First Day Finished!

This summer I am working in an NGO called Libraries Without Borders or Bibliotheques Sans Frontieres just outside of Paris in an area called Montreuil. It was founded in 2007 by a French historian named Patrick Wiel with the original aim of supporting libraries with increased access to books and training for librarians. However, since Haiti’s calamitous 2010 earthquake, the organization has shifted into more and more international aid and development work. Currently, BSF has over 1.5 million beneficiaries across 30 different countries, 150 employees across 10 countries and an annual budget of 11 million Euros. Specifically, BSF devotes great effort to its flagship idea, the mobile library “Ideas Box”. Deployable in just 20 minutes in nearly any location in the world, the Ideas Box can carry up to 50 tablets, 10 computers, 500 books, a local server with countless offline resources, creative tools, and a large HD screen.

BSF as an organization resides firmly within the international aid and development space with other well known names such as Doctors Without Borders and the Red Cross. Importantly, what makes BSF special is its continual focus on fostering learning environments and opportunities across the world in remote and disadvantaged locations. Much of BSF’s work is traditionally done in the wake of natural disasters and among migrant populations, but this is not the NGOs exclusive focus. BSF also completes ⅓ of its missions in Europe, serving underprivileged communities across France and other European countries. The COVID-19 pandemic also gave rise to many problems in the educational space which stranded many students in circumstances that required distance learning without easy access to school materials or the internet. BSF has played a large role in aiding those populations, with mobile libraries and personal donations to populations across the United States and Europe.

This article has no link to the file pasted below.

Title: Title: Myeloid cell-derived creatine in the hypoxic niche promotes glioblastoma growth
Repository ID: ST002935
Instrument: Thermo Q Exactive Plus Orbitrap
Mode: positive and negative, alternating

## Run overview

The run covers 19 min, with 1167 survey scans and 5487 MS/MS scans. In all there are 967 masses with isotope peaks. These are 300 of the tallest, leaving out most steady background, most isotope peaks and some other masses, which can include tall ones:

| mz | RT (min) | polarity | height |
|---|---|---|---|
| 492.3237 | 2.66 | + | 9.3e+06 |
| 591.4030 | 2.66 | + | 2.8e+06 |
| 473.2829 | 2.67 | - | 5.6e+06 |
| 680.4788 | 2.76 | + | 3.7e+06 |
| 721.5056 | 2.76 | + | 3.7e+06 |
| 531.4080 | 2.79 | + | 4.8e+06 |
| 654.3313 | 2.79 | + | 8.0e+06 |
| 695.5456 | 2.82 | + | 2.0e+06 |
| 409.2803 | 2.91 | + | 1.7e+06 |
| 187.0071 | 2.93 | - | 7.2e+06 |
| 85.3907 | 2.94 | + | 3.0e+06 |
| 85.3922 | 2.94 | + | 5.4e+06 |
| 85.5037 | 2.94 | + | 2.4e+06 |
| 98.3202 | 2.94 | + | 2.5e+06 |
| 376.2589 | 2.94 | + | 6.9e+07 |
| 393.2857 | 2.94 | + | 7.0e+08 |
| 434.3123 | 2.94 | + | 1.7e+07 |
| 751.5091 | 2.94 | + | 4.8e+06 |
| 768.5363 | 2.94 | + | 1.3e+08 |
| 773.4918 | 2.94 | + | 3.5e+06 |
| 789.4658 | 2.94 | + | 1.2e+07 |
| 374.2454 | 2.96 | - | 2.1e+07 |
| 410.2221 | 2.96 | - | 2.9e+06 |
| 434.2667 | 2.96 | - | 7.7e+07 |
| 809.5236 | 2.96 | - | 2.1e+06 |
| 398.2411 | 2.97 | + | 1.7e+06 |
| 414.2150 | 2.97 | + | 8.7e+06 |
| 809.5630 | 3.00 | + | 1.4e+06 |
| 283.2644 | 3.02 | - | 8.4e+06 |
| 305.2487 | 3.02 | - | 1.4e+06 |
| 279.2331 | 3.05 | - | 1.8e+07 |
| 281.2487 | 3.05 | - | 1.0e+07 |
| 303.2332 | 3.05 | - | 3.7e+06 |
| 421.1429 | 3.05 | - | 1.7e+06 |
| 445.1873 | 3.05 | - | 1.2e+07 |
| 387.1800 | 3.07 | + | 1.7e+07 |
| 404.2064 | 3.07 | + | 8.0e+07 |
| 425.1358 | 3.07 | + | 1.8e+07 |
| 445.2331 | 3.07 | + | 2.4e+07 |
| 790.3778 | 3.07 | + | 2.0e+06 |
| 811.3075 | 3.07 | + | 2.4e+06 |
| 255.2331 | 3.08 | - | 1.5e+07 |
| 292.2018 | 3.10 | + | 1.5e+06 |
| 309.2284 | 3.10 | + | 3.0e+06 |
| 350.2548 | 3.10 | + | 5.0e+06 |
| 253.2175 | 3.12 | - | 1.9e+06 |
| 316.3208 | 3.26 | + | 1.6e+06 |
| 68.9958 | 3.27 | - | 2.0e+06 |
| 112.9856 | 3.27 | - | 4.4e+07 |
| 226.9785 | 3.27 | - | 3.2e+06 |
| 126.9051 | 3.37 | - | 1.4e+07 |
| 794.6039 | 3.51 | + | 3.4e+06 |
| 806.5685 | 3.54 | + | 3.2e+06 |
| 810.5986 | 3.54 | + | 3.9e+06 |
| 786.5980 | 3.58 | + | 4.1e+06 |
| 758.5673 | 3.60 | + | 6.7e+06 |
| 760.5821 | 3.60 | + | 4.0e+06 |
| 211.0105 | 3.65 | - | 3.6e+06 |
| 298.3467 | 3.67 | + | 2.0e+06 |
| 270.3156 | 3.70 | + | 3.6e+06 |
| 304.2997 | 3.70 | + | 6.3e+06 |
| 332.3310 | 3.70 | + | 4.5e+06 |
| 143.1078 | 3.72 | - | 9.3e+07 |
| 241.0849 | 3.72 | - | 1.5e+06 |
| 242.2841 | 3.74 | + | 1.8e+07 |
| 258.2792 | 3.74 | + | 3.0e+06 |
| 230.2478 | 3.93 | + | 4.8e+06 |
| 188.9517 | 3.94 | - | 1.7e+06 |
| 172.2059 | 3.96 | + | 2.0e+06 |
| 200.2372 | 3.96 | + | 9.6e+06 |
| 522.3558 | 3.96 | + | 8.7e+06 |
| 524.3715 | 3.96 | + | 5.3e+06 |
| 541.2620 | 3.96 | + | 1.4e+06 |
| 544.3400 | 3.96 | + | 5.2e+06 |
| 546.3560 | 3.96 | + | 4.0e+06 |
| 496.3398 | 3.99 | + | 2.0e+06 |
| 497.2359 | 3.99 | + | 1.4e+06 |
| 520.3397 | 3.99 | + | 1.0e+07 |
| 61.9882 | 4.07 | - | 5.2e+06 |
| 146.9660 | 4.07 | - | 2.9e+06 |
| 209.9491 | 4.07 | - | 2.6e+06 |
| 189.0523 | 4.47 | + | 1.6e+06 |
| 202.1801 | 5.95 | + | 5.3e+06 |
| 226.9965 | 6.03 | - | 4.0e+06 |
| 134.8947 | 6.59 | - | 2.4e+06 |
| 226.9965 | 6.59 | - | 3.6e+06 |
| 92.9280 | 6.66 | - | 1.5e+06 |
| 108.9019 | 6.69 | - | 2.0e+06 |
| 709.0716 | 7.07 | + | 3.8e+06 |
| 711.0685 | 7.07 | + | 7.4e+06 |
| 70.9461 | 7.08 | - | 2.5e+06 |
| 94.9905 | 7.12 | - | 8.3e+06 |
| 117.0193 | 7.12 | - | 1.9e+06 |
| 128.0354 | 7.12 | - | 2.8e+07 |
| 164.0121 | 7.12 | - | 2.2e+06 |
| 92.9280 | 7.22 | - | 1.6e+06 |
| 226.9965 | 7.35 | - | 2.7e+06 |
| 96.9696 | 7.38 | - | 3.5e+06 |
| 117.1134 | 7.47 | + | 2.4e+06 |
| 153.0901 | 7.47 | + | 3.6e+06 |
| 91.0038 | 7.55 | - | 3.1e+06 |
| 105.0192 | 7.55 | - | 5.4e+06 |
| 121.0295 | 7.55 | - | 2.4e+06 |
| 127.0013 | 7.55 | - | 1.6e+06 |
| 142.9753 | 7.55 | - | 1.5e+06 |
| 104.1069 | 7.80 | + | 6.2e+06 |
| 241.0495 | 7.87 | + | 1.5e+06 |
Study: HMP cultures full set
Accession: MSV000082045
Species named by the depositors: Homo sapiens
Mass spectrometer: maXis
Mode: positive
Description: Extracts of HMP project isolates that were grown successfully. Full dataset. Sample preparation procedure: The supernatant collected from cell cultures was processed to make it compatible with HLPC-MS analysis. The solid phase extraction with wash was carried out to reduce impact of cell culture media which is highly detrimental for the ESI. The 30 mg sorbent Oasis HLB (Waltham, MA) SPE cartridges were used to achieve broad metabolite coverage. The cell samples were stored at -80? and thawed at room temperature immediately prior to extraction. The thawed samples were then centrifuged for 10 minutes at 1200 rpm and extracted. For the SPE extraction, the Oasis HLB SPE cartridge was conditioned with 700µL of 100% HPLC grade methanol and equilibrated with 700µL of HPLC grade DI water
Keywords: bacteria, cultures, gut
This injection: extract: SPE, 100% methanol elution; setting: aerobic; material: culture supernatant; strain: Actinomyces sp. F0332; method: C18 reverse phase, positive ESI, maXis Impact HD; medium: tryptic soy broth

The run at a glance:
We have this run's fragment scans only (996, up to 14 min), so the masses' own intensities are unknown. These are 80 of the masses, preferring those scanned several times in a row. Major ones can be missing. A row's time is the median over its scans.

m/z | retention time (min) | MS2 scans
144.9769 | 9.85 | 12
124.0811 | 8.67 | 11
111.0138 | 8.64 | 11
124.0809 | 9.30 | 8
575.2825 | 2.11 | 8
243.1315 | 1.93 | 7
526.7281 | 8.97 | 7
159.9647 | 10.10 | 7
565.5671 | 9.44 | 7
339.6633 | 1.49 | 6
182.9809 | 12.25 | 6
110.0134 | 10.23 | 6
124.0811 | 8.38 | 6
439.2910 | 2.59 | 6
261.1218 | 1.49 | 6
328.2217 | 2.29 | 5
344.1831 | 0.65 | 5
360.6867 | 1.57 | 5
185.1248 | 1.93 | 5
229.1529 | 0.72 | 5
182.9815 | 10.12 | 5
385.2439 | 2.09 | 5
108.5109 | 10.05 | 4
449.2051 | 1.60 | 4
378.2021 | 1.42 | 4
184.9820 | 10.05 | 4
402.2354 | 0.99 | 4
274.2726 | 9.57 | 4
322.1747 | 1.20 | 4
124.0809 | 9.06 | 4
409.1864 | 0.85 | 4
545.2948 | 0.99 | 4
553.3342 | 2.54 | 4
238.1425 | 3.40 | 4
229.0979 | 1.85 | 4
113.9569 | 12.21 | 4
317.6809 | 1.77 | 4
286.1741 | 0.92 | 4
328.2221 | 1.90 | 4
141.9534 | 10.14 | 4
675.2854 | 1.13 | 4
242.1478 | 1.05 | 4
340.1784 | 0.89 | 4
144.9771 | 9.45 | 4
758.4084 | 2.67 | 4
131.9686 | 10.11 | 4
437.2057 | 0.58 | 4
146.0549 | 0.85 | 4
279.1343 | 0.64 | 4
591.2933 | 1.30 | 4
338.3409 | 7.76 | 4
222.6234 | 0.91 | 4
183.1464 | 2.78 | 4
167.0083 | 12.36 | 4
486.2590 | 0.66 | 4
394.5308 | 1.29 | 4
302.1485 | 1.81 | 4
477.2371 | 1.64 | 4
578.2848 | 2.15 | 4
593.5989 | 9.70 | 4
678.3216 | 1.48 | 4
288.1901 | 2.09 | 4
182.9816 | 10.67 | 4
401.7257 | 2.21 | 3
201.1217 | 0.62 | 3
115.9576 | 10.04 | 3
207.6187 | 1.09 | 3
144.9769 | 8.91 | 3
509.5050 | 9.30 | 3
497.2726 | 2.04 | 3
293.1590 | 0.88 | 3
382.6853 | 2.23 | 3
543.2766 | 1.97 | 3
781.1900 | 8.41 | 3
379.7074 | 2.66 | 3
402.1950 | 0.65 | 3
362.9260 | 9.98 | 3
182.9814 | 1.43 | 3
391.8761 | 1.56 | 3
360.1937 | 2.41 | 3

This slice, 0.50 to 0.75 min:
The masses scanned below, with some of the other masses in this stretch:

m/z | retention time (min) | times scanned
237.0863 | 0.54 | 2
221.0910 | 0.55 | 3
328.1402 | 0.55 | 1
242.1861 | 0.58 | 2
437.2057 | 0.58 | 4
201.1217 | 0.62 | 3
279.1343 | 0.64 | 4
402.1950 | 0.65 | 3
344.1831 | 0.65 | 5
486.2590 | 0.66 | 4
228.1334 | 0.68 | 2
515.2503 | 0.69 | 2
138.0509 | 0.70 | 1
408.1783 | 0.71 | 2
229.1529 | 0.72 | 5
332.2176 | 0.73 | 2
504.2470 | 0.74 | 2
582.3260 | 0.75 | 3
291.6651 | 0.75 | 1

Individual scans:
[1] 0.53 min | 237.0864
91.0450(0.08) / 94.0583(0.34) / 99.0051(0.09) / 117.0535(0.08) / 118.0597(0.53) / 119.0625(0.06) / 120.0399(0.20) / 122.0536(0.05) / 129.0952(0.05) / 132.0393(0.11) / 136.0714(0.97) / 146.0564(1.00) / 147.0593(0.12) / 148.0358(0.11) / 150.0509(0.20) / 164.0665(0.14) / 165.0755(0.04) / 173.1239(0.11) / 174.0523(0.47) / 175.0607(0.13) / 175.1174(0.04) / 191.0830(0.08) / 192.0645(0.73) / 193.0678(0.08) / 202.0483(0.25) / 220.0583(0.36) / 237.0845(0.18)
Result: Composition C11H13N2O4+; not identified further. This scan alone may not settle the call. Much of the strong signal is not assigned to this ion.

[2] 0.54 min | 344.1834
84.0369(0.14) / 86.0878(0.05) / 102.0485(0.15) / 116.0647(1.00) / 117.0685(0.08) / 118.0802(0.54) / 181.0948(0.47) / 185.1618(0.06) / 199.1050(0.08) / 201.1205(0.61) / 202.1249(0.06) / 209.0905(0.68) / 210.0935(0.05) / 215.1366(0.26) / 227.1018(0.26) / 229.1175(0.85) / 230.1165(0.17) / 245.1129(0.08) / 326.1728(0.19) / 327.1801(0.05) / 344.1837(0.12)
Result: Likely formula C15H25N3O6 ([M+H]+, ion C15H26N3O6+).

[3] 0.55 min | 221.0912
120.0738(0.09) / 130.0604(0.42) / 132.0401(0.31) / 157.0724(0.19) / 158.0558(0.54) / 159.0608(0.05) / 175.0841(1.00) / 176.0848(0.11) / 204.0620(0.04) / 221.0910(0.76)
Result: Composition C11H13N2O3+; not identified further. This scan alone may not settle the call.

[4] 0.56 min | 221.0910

To be a part of such an important overarching mission was really important to me when searching for this internship and I hope to become a well oiled cog in the machine that strives to lower the global digital and educational gap. To be successful in BSFs environment, I think that communication will be the attribute that I need to focus on the most. Language barrier notwithstanding, when working with vulnerable populations such as Ukrainian migrants fleeing the recent invasion or Rhohingan migrants fleeing genocide, communication between desk workers can make a huge impact on peoples day to day life on the ground. Working in tandem with my team, I hope to communicate clearly and concisely in order to ensure the swiftest and most optimal response to any situation regarding BSF’s many branches. 

Moreover, having just had my first day, I can also say my French language skills will certainly be put to the test. As I have to learn many words not traditionally used in a classroom to communicate key details to my colleagues, I anticipate each day for the rest of internship to present at least ten or more words with which I have no previous experience. I think it is crucial to acknowledge both facets of communication, as language and efficiency simultaneously each have their own separate implications on how I best complete my tasks. Specifically, I hope to work on the clarity of my written French and the spontaneity of my spoken French. Improvements on both of these attributes will not just make me a more effective employee, but are also crucial bricks in the much larger brick road to French fluency.

Along similar lines, with this being my second professional experience in France, I am slowly realizing the value of negative reinforcement. While positive reinforcement is common in the US, your colleagues are more likely in France to make comments on what you can do better in your tasks than praising what you have already managed to complete. This is not necessarily because they do not value the work that you are doing, but more so to encourage you to correct small details and mistakes until your work becomes as close to perfect as possible. While I am still not completely comfortable with this change in feedback as of the present, I recognize the value of becoming more thick skinned when receiving more negative responses to the work that I produce. It is my hope that by the end of my experience at BSF, the negative feedback will become small, and then in turn even smaller, as I strive for a higher level of competency in my written French.

I still have 8 more weeks to go, but I know that by the end of this experience, I will be thankful for each little bump along the way. Overall, I am nothing but excited for the rest of my experience!